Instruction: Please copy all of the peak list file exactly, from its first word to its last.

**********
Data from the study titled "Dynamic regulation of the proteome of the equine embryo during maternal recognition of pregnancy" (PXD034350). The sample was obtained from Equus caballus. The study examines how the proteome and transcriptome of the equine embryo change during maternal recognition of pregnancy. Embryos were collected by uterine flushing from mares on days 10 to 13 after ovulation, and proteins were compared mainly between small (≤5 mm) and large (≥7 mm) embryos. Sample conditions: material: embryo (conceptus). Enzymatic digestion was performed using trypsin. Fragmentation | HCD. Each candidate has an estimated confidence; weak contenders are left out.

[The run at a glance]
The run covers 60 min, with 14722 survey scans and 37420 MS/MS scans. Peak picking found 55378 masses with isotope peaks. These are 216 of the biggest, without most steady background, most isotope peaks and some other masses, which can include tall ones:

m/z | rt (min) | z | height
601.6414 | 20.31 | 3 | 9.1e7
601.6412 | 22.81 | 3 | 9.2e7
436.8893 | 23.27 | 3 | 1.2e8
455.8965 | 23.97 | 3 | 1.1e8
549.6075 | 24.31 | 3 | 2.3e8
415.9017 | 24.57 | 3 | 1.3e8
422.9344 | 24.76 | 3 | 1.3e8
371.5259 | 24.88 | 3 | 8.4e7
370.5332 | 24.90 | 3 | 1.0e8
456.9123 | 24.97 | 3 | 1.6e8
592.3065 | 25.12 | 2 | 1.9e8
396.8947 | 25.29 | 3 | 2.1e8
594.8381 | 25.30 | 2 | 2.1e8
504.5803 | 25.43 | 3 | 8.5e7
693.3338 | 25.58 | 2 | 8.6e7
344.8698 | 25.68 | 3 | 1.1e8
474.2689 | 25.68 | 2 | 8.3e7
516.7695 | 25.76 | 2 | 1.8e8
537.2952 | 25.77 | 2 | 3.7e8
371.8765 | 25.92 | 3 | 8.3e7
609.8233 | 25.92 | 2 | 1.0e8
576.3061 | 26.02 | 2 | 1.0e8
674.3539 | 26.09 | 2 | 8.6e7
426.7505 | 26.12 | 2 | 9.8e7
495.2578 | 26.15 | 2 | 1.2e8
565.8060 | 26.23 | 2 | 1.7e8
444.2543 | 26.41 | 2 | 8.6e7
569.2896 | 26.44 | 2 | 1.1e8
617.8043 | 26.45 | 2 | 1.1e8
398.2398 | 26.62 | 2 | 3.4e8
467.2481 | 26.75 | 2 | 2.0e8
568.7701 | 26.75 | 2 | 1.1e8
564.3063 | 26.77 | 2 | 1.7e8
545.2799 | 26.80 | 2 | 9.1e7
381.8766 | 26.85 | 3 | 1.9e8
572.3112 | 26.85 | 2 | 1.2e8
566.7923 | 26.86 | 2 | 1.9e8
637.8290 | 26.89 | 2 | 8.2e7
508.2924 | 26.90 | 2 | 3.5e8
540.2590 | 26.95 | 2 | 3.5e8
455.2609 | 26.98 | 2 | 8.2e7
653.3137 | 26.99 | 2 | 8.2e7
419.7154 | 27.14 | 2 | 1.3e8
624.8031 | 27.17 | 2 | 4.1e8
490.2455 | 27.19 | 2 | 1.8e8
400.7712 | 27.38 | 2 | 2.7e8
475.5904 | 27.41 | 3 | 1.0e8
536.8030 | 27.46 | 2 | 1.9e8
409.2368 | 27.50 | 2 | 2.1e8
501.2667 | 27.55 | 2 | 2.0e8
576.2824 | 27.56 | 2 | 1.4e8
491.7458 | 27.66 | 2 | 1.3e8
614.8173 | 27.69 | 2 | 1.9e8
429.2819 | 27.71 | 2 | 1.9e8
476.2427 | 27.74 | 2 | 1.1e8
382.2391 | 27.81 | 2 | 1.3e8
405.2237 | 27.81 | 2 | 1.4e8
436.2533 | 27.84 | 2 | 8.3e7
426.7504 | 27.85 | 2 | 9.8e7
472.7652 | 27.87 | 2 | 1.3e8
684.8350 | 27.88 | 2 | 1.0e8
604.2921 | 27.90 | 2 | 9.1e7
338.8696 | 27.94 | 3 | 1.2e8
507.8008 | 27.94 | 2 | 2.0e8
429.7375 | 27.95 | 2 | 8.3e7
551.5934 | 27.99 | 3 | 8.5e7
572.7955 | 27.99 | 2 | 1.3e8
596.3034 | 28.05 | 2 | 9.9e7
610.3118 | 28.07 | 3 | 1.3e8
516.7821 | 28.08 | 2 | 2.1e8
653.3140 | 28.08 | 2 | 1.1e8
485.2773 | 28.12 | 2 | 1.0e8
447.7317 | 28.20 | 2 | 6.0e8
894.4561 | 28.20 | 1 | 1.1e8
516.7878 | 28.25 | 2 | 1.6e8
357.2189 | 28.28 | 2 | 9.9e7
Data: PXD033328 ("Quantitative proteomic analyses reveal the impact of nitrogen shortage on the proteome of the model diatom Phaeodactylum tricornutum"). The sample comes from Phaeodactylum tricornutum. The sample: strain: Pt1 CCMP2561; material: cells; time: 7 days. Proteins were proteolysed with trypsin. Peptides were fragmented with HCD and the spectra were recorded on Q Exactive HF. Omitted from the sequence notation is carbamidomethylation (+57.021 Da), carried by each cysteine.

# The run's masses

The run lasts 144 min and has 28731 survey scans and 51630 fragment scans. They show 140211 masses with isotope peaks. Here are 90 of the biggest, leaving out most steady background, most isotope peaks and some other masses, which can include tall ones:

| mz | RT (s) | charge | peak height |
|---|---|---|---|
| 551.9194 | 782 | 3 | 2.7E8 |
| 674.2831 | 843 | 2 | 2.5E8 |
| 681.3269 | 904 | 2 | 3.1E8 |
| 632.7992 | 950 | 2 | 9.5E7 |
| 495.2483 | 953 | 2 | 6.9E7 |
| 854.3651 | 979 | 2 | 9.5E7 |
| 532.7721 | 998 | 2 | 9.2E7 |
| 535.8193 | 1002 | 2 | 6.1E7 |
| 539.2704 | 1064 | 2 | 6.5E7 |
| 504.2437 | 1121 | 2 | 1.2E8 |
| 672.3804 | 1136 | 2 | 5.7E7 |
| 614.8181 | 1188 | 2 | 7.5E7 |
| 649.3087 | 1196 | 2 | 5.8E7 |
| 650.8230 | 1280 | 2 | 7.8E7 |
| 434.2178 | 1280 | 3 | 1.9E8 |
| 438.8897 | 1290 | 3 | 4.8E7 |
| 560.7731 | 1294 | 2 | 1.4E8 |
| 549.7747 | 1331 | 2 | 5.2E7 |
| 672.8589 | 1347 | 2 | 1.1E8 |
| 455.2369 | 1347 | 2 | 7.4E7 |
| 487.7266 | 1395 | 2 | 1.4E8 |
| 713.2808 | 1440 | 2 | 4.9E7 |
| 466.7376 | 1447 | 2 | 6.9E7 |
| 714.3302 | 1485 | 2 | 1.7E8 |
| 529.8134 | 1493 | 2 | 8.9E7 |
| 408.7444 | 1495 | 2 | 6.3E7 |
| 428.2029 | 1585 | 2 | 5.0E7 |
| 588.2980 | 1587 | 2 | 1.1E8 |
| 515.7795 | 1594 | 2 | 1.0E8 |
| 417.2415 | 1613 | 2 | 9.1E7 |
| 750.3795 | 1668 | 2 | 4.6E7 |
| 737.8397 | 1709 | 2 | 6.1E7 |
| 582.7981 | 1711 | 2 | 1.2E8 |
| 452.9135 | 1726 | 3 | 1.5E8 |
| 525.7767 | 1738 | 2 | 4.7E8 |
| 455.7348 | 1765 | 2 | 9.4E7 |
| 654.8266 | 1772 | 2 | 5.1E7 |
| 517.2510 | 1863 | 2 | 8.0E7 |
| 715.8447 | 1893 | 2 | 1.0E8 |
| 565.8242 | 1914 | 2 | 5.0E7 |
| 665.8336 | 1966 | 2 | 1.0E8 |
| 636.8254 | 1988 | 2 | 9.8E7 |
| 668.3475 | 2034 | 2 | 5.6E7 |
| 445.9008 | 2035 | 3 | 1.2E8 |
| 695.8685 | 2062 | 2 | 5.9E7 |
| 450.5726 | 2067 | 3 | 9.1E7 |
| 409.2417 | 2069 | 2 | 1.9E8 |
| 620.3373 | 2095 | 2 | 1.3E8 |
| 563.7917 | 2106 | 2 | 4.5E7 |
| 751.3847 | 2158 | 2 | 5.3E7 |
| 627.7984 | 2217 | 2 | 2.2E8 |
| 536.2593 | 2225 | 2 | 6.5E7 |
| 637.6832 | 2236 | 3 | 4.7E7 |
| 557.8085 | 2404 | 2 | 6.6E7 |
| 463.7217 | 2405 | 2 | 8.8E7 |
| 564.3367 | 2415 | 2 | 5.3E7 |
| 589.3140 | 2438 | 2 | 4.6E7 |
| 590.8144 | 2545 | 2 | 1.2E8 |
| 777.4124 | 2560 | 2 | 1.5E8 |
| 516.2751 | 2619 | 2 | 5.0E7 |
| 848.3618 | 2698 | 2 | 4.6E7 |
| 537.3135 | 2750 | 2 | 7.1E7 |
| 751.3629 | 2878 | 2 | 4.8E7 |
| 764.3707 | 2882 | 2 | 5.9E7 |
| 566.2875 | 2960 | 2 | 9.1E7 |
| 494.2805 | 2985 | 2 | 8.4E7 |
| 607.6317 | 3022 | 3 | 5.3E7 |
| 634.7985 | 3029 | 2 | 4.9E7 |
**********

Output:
Data from the study titled "Dynamic regulation of the proteome of the equine embryo during maternal recognition of pregnancy" (PXD034350). The sample was obtained from Equus caballus. The study examines how the proteome and transcriptome of the equine embryo change during maternal recognition of pregnancy. Embryos were collected by uterine flushing from mares on days 10 to 13 after ovulation, and proteins were compared mainly between small (≤5 mm) and large (≥7 mm) embryos. Sample conditions: material: embryo (conceptus). Enzymatic digestion was performed using trypsin. Fragmentation | HCD. Each candidate has an estimated confidence; weak contenders are left out.

[The run at a glance]
The run covers 60 min, with 14722 survey scans and 37420 MS/MS scans. Peak picking found 55378 masses with isotope peaks. These are 216 of the biggest, without most steady background, most isotope peaks and some other masses, which can include tall ones:

m/z | rt (min) | z | height
601.6414 | 20.31 | 3 | 9.1e7
601.6412 | 22.81 | 3 | 9.2e7
436.8893 | 23.27 | 3 | 1.2e8
455.8965 | 23.97 | 3 | 1.1e8
549.6075 | 24.31 | 3 | 2.3e8
415.9017 | 24.57 | 3 | 1.3e8
422.9344 | 24.76 | 3 | 1.3e8
371.5259 | 24.88 | 3 | 8.4e7
370.5332 | 24.90 | 3 | 1.0e8
456.9123 | 24.97 | 3 | 1.6e8
592.3065 | 25.12 | 2 | 1.9e8
396.8947 | 25.29 | 3 | 2.1e8
594.8381 | 25.30 | 2 | 2.1e8
504.5803 | 25.43 | 3 | 8.5e7
693.3338 | 25.58 | 2 | 8.6e7
344.8698 | 25.68 | 3 | 1.1e8
474.2689 | 25.68 | 2 | 8.3e7
516.7695 | 25.76 | 2 | 1.8e8
537.2952 | 25.77 | 2 | 3.7e8
371.8765 | 25.92 | 3 | 8.3e7
609.8233 | 25.92 | 2 | 1.0e8
576.3061 | 26.02 | 2 | 1.0e8
674.3539 | 26.09 | 2 | 8.6e7
426.7505 | 26.12 | 2 | 9.8e7
495.2578 | 26.15 | 2 | 1.2e8
565.8060 | 26.23 | 2 | 1.7e8
444.2543 | 26.41 | 2 | 8.6e7
569.2896 | 26.44 | 2 | 1.1e8
617.8043 | 26.45 | 2 | 1.1e8
398.2398 | 26.62 | 2 | 3.4e8
467.2481 | 26.75 | 2 | 2.0e8
568.7701 | 26.75 | 2 | 1.1e8
564.3063 | 26.77 | 2 | 1.7e8
545.2799 | 26.80 | 2 | 9.1e7
381.8766 | 26.85 | 3 | 1.9e8
572.3112 | 26.85 | 2 | 1.2e8
566.7923 | 26.86 | 2 | 1.9e8
637.8290 | 26.89 | 2 | 8.2e7
508.2924 | 26.90 | 2 | 3.5e8
540.2590 | 26.95 | 2 | 3.5e8
455.2609 | 26.98 | 2 | 8.2e7
653.3137 | 26.99 | 2 | 8.2e7
419.7154 | 27.14 | 2 | 1.3e8
624.8031 | 27.17 | 2 | 4.1e8
490.2455 | 27.19 | 2 | 1.8e8
400.7712 | 27.38 | 2 | 2.7e8
475.5904 | 27.41 | 3 | 1.0e8
536.8030 | 27.46 | 2 | 1.9e8
409.2368 | 27.50 | 2 | 2.1e8
501.2667 | 27.55 | 2 | 2.0e8
576.2824 | 27.56 | 2 | 1.4e8
491.7458 | 27.66 | 2 | 1.3e8
614.8173 | 27.69 | 2 | 1.9e8
429.2819 | 27.71 | 2 | 1.9e8
476.2427 | 27.74 | 2 | 1.1e8
382.2391 | 27.81 | 2 | 1.3e8
405.2237 | 27.81 | 2 | 1.4e8
436.2533 | 27.84 | 2 | 8.3e7
426.7504 | 27.85 | 2 | 9.8e7
472.7652 | 27.87 | 2 | 1.3e8
684.8350 | 27.88 | 2 | 1.0e8
604.2921 | 27.90 | 2 | 9.1e7
338.8696 | 27.94 | 3 | 1.2e8
507.8008 | 27.94 | 2 | 2.0e8
429.7375 | 27.95 | 2 | 8.3e7
551.5934 | 27.99 | 3 | 8.5e7
572.7955 | 27.99 | 2 | 1.3e8
596.3034 | 28.05 | 2 | 9.9e7
610.3118 | 28.07 | 3 | 1.3e8
516.7821 | 28.08 | 2 | 2.1e8
653.3140 | 28.08 | 2 | 1.1e8
485.2773 | 28.12 | 2 | 1.0e8
447.7317 | 28.20 | 2 | 6.0e8
894.4561 | 28.20 | 1 | 1.1e8
516.7878 | 28.25 | 2 | 1.6e8
357.2189 | 28.28 | 2 | 9.9e7
Data: PXD033328 ("Quantitative proteomic analyses reveal the impact of nitrogen shortage on the proteome of the model diatom Phaeodactylum tricornutum"). The sample comes from Phaeodactylum tricornutum. The sample: strain: Pt1 CCMP2561; material: cells; time: 7 days. Proteins were proteolysed with trypsin. Peptides were fragmented with HCD and the spectra were recorded on Q Exactive HF. Omitted from the sequence notation is carbamidomethylation (+57.021 Da), carried by each cysteine.

# The run's masses

The run lasts 144 min and has 28731 survey scans and 51630 fragment scans. They show 140211 masses with isotope peaks. Here are 90 of the biggest, leaving out most steady background, most isotope peaks and some other masses, which can include tall ones:

| mz | RT (s) | charge | peak height |
|---|---|---|---|
| 551.9194 | 782 | 3 | 2.7E8 |
| 674.2831 | 843 | 2 | 2.5E8 |
| 681.3269 | 904 | 2 | 3.1E8 |
| 632.7992 | 950 | 2 | 9.5E7 |
| 495.2483 | 953 | 2 | 6.9E7 |
| 854.3651 | 979 | 2 | 9.5E7 |
| 532.7721 | 998 | 2 | 9.2E7 |
| 535.8193 | 1002 | 2 | 6.1E7 |
| 539.2704 | 1064 | 2 | 6.5E7 |
| 504.2437 | 1121 | 2 | 1.2E8 |
| 672.3804 | 1136 | 2 | 5.7E7 |
| 614.8181 | 1188 | 2 | 7.5E7 |
| 649.3087 | 1196 | 2 | 5.8E7 |
| 650.8230 | 1280 | 2 | 7.8E7 |
| 434.2178 | 1280 | 3 | 1.9E8 |
| 438.8897 | 1290 | 3 | 4.8E7 |
| 560.7731 | 1294 | 2 | 1.4E8 |
| 549.7747 | 1331 | 2 | 5.2E7 |
| 672.8589 | 1347 | 2 | 1.1E8 |
| 455.2369 | 1347 | 2 | 7.4E7 |
| 487.7266 | 1395 | 2 | 1.4E8 |
| 713.2808 | 1440 | 2 | 4.9E7 |
| 466.7376 | 1447 | 2 | 6.9E7 |
| 714.3302 | 1485 | 2 | 1.7E8 |
| 529.8134 | 1493 | 2 | 8.9E7 |
| 408.7444 | 1495 | 2 | 6.3E7 |
| 428.2029 | 1585 | 2 | 5.0E7 |
| 588.2980 | 1587 | 2 | 1.1E8 |
| 515.7795 | 1594 | 2 | 1.0E8 |
| 417.2415 | 1613 | 2 | 9.1E7 |
| 750.3795 | 1668 | 2 | 4.6E7 |
| 737.8397 | 1709 | 2 | 6.1E7 |
| 582.7981 | 1711 | 2 | 1.2E8 |
| 452.9135 | 1726 | 3 | 1.5E8 |
| 525.7767 | 1738 | 2 | 4.7E8 |
| 455.7348 | 1765 | 2 | 9.4E7 |
| 654.8266 | 1772 | 2 | 5.1E7 |
| 517.2510 | 1863 | 2 | 8.0E7 |
| 715.8447 | 1893 | 2 | 1.0E8 |
| 565.8242 | 1914 | 2 | 5.0E7 |
| 665.8336 | 1966 | 2 | 1.0E8 |
| 636.8254 | 1988 | 2 | 9.8E7 |
| 668.3475 | 2034 | 2 | 5.6E7 |
| 445.9008 | 2035 | 3 | 1.2E8 |
| 695.8685 | 2062 | 2 | 5.9E7 |
| 450.5726 | 2067 | 3 | 9.1E7 |
| 409.2417 | 2069 | 2 | 1.9E8 |
| 620.3373 | 2095 | 2 | 1.3E8 |
| 563.7917 | 2106 | 2 | 4.5E7 |
| 751.3847 | 2158 | 2 | 5.3E7 |
| 627.7984 | 2217 | 2 | 2.2E8 |
| 536.2593 | 2225 | 2 | 6.5E7 |
| 637.6832 | 2236 | 3 | 4.7E7 |
| 557.8085 | 2404 | 2 | 6.6E7 |
| 463.7217 | 2405 | 2 | 8.8E7 |
| 564.3367 | 2415 | 2 | 5.3E7 |
| 589.3140 | 2438 | 2 | 4.6E7 |
| 590.8144 | 2545 | 2 | 1.2E8 |
| 777.4124 | 2560 | 2 | 1.5E8 |
| 516.2751 | 2619 | 2 | 5.0E7 |
| 848.3618 | 2698 | 2 | 4.6E7 |
| 537.3135 | 2750 | 2 | 7.1E7 |
| 751.3629 | 2878 | 2 | 4.8E7 |
| 764.3707 | 2882 | 2 | 5.9E7 |
| 566.2875 | 2960 | 2 | 9.1E7 |
| 494.2805 | 2985 | 2 | 8.4E7 |
| 607.6317 | 3022 | 3 | 5.3E7 |
| 634.7985 | 3029 | 2 | 4.9E7 |